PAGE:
Conference

Scientists and Stakeholders in Geneva for Good Artificial Intelligence

“AI for Good Global Summit,” held June 7-9 in Geneva, Switzerland.


The importance of artificial intelligence (AI) technology does not need to be re-emphasized. However, while new technologies have historically been shaped by the market, society needs to pro-actively contemplate AI regulation — simply because the technology’s social impact may otherwise quickly grow beyond our control. To address such pressing issues, the International Telecommunication Union (ITU) and the XPRIZE Foundation, in partnership with concerned UN agencies, organized the “AI for Good Global Summit,” held June 7-9 in Geneva, Switzerland. The gathering sought to initiate discussions on the deployment of AI with regard to 17 sustainable development goals (SDGs).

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Prominent researchers like Peter Norvig, Director of Research at Google; Russell Stuarts, Director of the UC Berkeley Artificial Intelligence Lab; Yoshua Bengio, Head of the Montreal Institute for Machine Algorithms (MILA); Fei-Fei Li, Director of the Stanford Artificial Intelligence Lab; Jürgen Schmidhuber, Co-Director of the Dalle Molle Institute for Artificial Intelligence; and Gary Marcus, Professor of Psychology at NYU, were joined by cross-sector panelists and attendees from government, industry, UN agencies, civil society and the research community.

The discussions convened around the topic of “How can we make AI an effective, socially good tool”? This is a grand proposition, and while participants tried to avoid overgeneralizations, countless open-ended questions emerged. What do we mean by “artificial intelligence”? Will intelligent systems and robots cause humanity to progress or regress? How can an unpredictable and exponentially-growing technology be made to stay in step with human values?

 

To Start, We First Need to Bridge Gaps

 

AI technology is not the most self-explanatory thing in the world. Thus arises a triple challenge: translating the technology for multi-sector stakeholders, engaging the interested public, and educating those who lack information on AI. Nicholas Davis, Head of Society and Innovation at the World Economic Forum, reminded the audience: “Not everyone has access to the discussions here at Geneva. There are people don’t know these discussions are going on, but they will be affected.”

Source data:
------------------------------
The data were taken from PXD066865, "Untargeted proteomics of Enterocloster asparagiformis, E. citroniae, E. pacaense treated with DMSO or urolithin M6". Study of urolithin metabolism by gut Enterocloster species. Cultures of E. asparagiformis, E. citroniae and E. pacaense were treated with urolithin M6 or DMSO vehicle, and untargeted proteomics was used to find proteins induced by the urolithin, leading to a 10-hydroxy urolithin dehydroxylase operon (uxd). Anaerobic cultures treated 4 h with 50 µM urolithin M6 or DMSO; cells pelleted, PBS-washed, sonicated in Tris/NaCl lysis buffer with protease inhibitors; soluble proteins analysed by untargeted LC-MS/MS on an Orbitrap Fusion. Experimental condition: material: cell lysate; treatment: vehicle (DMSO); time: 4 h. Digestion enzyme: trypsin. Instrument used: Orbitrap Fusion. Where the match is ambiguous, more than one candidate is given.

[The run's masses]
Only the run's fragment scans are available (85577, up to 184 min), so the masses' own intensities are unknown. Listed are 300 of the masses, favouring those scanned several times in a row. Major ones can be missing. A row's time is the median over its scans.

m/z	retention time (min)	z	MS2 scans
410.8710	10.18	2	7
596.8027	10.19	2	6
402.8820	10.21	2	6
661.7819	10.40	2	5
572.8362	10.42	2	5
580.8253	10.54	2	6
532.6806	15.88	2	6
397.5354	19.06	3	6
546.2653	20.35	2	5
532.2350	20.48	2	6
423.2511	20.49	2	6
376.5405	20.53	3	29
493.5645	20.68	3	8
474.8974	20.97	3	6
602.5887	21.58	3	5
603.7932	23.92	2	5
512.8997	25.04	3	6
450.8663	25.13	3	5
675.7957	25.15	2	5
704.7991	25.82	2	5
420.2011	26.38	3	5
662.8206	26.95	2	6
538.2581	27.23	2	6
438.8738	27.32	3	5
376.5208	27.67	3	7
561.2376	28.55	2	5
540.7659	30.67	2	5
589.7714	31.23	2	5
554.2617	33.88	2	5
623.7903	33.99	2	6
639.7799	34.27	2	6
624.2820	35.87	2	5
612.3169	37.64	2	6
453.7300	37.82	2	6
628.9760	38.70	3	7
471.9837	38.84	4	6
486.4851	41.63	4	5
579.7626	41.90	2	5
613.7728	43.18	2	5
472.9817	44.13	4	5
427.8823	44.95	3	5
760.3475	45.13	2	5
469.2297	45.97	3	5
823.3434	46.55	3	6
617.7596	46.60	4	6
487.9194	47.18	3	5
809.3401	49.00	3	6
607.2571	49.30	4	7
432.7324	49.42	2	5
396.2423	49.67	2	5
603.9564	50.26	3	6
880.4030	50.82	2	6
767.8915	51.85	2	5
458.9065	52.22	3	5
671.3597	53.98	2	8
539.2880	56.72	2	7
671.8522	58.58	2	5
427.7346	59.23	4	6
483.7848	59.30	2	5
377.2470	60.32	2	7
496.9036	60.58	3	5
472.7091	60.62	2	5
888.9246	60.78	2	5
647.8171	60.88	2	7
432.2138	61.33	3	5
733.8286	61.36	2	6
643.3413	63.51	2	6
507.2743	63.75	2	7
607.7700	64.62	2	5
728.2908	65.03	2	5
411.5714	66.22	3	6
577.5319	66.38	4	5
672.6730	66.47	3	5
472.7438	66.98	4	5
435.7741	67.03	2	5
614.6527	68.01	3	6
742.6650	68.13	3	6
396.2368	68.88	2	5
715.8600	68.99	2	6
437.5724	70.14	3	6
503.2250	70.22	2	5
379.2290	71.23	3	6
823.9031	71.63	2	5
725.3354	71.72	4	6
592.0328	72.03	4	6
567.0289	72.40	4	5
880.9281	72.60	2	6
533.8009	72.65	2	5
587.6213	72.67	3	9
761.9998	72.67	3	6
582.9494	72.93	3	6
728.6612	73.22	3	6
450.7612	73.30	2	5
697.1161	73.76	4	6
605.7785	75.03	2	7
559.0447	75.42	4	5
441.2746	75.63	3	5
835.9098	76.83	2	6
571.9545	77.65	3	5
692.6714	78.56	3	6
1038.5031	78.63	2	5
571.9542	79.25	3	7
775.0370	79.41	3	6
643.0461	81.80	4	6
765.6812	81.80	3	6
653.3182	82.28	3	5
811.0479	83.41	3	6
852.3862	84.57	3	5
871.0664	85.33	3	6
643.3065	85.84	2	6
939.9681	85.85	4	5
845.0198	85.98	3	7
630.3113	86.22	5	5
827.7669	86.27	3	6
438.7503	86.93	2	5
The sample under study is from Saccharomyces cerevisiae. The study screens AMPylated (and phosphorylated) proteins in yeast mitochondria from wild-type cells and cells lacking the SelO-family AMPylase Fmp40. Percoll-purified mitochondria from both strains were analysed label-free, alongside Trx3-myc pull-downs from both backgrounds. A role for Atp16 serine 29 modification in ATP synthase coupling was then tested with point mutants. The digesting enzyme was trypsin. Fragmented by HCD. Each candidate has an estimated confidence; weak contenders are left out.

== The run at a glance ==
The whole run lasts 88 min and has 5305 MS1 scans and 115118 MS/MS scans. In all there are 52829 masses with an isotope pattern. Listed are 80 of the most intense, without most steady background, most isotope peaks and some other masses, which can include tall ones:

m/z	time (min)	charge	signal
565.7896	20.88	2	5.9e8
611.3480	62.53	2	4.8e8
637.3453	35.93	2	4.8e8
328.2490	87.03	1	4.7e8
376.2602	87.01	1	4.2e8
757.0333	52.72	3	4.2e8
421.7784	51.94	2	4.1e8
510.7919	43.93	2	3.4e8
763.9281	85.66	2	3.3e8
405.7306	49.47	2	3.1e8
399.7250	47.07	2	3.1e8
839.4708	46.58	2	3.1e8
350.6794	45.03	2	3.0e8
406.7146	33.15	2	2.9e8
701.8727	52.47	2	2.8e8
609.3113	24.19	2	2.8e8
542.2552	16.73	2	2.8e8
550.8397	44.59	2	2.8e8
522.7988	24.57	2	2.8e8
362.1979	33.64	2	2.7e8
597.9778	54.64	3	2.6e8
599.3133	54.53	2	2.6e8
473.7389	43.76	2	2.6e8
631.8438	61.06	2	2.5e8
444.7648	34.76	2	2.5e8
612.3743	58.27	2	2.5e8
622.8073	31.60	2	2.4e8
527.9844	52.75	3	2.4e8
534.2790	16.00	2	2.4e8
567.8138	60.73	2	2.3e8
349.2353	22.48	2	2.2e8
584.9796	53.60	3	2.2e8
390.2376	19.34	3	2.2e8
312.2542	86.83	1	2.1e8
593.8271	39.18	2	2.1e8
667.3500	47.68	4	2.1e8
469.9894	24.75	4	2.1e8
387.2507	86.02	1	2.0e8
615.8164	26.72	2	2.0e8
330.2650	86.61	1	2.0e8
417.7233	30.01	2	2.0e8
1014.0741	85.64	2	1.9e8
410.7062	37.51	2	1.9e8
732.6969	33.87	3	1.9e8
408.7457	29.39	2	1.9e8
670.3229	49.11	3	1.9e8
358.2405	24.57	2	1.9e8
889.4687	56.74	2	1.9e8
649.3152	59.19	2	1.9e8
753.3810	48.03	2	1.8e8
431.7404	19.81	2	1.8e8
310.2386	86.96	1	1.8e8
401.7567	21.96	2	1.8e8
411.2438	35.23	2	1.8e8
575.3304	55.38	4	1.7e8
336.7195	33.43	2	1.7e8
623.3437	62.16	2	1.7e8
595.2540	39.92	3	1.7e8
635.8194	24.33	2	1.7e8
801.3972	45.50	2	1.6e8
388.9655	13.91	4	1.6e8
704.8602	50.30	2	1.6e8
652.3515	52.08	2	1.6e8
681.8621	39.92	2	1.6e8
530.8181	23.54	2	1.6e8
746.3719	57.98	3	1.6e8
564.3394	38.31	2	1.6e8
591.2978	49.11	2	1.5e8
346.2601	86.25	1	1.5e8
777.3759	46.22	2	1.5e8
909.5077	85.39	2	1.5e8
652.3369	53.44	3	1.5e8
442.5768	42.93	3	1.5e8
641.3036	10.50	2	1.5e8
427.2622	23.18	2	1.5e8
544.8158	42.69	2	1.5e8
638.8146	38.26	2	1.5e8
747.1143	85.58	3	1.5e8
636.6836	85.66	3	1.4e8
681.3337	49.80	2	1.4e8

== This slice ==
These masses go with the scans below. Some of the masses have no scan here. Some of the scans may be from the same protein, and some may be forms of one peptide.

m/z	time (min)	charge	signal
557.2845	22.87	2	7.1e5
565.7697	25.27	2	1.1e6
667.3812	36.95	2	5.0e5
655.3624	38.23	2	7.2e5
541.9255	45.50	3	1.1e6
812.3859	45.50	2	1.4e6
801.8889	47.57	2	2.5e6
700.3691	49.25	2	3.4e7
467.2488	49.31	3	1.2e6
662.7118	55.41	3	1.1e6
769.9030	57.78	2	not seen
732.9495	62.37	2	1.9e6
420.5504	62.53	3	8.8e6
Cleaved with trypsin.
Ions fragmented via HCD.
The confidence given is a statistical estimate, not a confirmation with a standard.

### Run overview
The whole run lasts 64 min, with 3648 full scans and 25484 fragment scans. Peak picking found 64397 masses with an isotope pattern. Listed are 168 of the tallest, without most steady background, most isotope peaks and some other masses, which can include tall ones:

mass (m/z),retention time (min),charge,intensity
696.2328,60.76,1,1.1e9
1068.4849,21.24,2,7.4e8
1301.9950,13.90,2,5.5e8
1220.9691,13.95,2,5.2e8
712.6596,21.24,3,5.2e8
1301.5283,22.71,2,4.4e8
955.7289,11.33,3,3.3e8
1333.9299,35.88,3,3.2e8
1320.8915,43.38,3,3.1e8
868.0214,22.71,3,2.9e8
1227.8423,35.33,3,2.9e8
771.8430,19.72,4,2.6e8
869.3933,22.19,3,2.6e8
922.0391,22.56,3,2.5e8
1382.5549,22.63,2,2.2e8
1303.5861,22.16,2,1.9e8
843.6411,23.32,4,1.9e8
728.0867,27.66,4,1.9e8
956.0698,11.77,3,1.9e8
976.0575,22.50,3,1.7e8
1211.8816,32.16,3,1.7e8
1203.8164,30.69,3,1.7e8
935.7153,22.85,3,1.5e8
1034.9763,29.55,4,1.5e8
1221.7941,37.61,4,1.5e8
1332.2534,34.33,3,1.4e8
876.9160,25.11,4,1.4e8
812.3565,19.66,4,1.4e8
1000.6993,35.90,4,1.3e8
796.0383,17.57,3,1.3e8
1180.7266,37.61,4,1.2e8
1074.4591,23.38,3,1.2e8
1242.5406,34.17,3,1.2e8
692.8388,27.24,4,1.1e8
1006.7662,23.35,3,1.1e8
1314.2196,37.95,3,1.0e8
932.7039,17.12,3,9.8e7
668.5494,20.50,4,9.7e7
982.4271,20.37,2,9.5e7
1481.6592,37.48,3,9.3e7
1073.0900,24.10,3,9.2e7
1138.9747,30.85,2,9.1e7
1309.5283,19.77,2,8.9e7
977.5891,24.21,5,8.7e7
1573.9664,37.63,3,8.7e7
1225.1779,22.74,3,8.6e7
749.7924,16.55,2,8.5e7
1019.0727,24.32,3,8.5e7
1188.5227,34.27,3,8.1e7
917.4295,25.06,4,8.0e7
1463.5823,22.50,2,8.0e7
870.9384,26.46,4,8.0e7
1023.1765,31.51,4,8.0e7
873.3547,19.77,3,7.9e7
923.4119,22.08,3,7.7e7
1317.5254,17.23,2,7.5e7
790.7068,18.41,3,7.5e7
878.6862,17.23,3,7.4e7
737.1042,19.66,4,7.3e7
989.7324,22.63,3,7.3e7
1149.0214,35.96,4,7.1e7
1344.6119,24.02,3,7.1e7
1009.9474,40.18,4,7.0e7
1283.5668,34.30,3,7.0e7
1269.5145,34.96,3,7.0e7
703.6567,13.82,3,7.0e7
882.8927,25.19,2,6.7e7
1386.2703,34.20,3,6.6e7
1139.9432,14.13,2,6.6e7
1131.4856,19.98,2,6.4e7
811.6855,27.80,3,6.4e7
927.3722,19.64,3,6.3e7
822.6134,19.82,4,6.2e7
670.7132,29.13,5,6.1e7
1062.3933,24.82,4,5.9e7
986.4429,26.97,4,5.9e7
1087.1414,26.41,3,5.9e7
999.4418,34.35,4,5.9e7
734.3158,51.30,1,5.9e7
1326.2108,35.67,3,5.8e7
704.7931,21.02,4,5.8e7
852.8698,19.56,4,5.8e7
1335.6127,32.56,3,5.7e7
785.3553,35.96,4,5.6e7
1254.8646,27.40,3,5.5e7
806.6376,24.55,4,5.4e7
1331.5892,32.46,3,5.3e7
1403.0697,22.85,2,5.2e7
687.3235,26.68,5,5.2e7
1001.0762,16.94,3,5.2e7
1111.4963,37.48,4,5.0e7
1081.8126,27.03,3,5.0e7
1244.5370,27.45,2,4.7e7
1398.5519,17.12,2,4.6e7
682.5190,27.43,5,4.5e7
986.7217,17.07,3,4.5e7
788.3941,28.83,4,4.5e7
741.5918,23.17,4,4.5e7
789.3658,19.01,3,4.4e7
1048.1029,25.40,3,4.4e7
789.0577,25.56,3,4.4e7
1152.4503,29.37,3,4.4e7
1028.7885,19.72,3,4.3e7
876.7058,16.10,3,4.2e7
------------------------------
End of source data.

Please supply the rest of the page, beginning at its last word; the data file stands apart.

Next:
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Cross-sector panelists (from left): [Co-Moderators] Anja Kaspersen, Head of Strategic Engagement and New Technologies, International Committee of the Red Cross (ICRC); Nicholas Davis, Head of Society and Innovation, World Economic Forum; [Panel] Stuart Russell, Lan Xue, Manuela Veloso, Professor in Computer Science and Robotics, Carnegie Mellon University; Robert Kirkpatrick, Director, UN Global Pulse.

In addition to bridging the gap in understanding, there is also the challenge of aligning end-goals for AI technology. Academics are research-driven and focus on solving AI problems at hand; industry is competition-driven and sees the exponential development of AI as a means to become more competitive; while many governments are still disoriented by the technology. Even in 2016, the European Parliament was still referencing science fiction writer Asimov’s three laws of robotics, and “considering transferring human rights to robots [once] artificial intelligence (AI) becomes so powerful that droids end up thinking for themselves.”

Stuart Russell, the well-known computer scientist who co-authored the standard AI curriculum textbook, Artificial Intelligence: A Modern Approach, considers much of the contemporary media coverage of AI technology to be “misinforming” or simply wrong.

Asymmetrical information is a serious problem, especially when it comes to planning AI governance. Governments will need to regulate the deployment of AI technology in a global commercial setting, encompassing the impact of automation on jobs, the use of autonomous weapons, cyber security, trade tariffs, cross-border data access and much more.

Lan Xue, Professor and Dean at Tsinghua University’s School of Public Policy and Management, addresses the issue with years of policy expertise, “[there are three challenges for governments], 1) regime complex: AI is such a big problem, it is very difficult for multiple — sometimes hierarchical — levels of government to manage. 2) cycle gaps: due to the structural complexity of political regimes, the development of AI technology is much faster than what the governance cycles can process; 3) fragmentation of ethics: it is difficult to align moral and ethical values in the global context.”

The problems at hand cannot be solved by linear logic. Xue suggests “adaptivity” and called on attendees to accept ambiguity and gaps in understanding. We must listen to one another, even if the messages are not yet fully translatable across sectors and industries, or even among individuals.

 

Artificial Intelligence Can Help or Hurt Humanity

 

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Keyword Word Cloud based on Panel Transcriptions for Plenary 2 & 3: Transformations on the Horizon and Future Roadmap–Collaborating for Good. Click to view the original text transcription on ITU.com

AI is a tool with the potential to help humanity solve many problems. The summit emphasized 17 SDGs in the following fields:

  1. No poverty: Map poverty with predictive big data analytics
  2. Zero Hunger: Increase agricultural productivity
  3. Good Health and Well Being: Analyze vast amounts of healthcare data
  4. Quality Education: Revolutionize classrooms with individualized learning
  5. Gender Equality: Pinpoint gender inequality, drive balanced hiring
  6. Clean Water and Sanitation: Improve efficient, clean water provision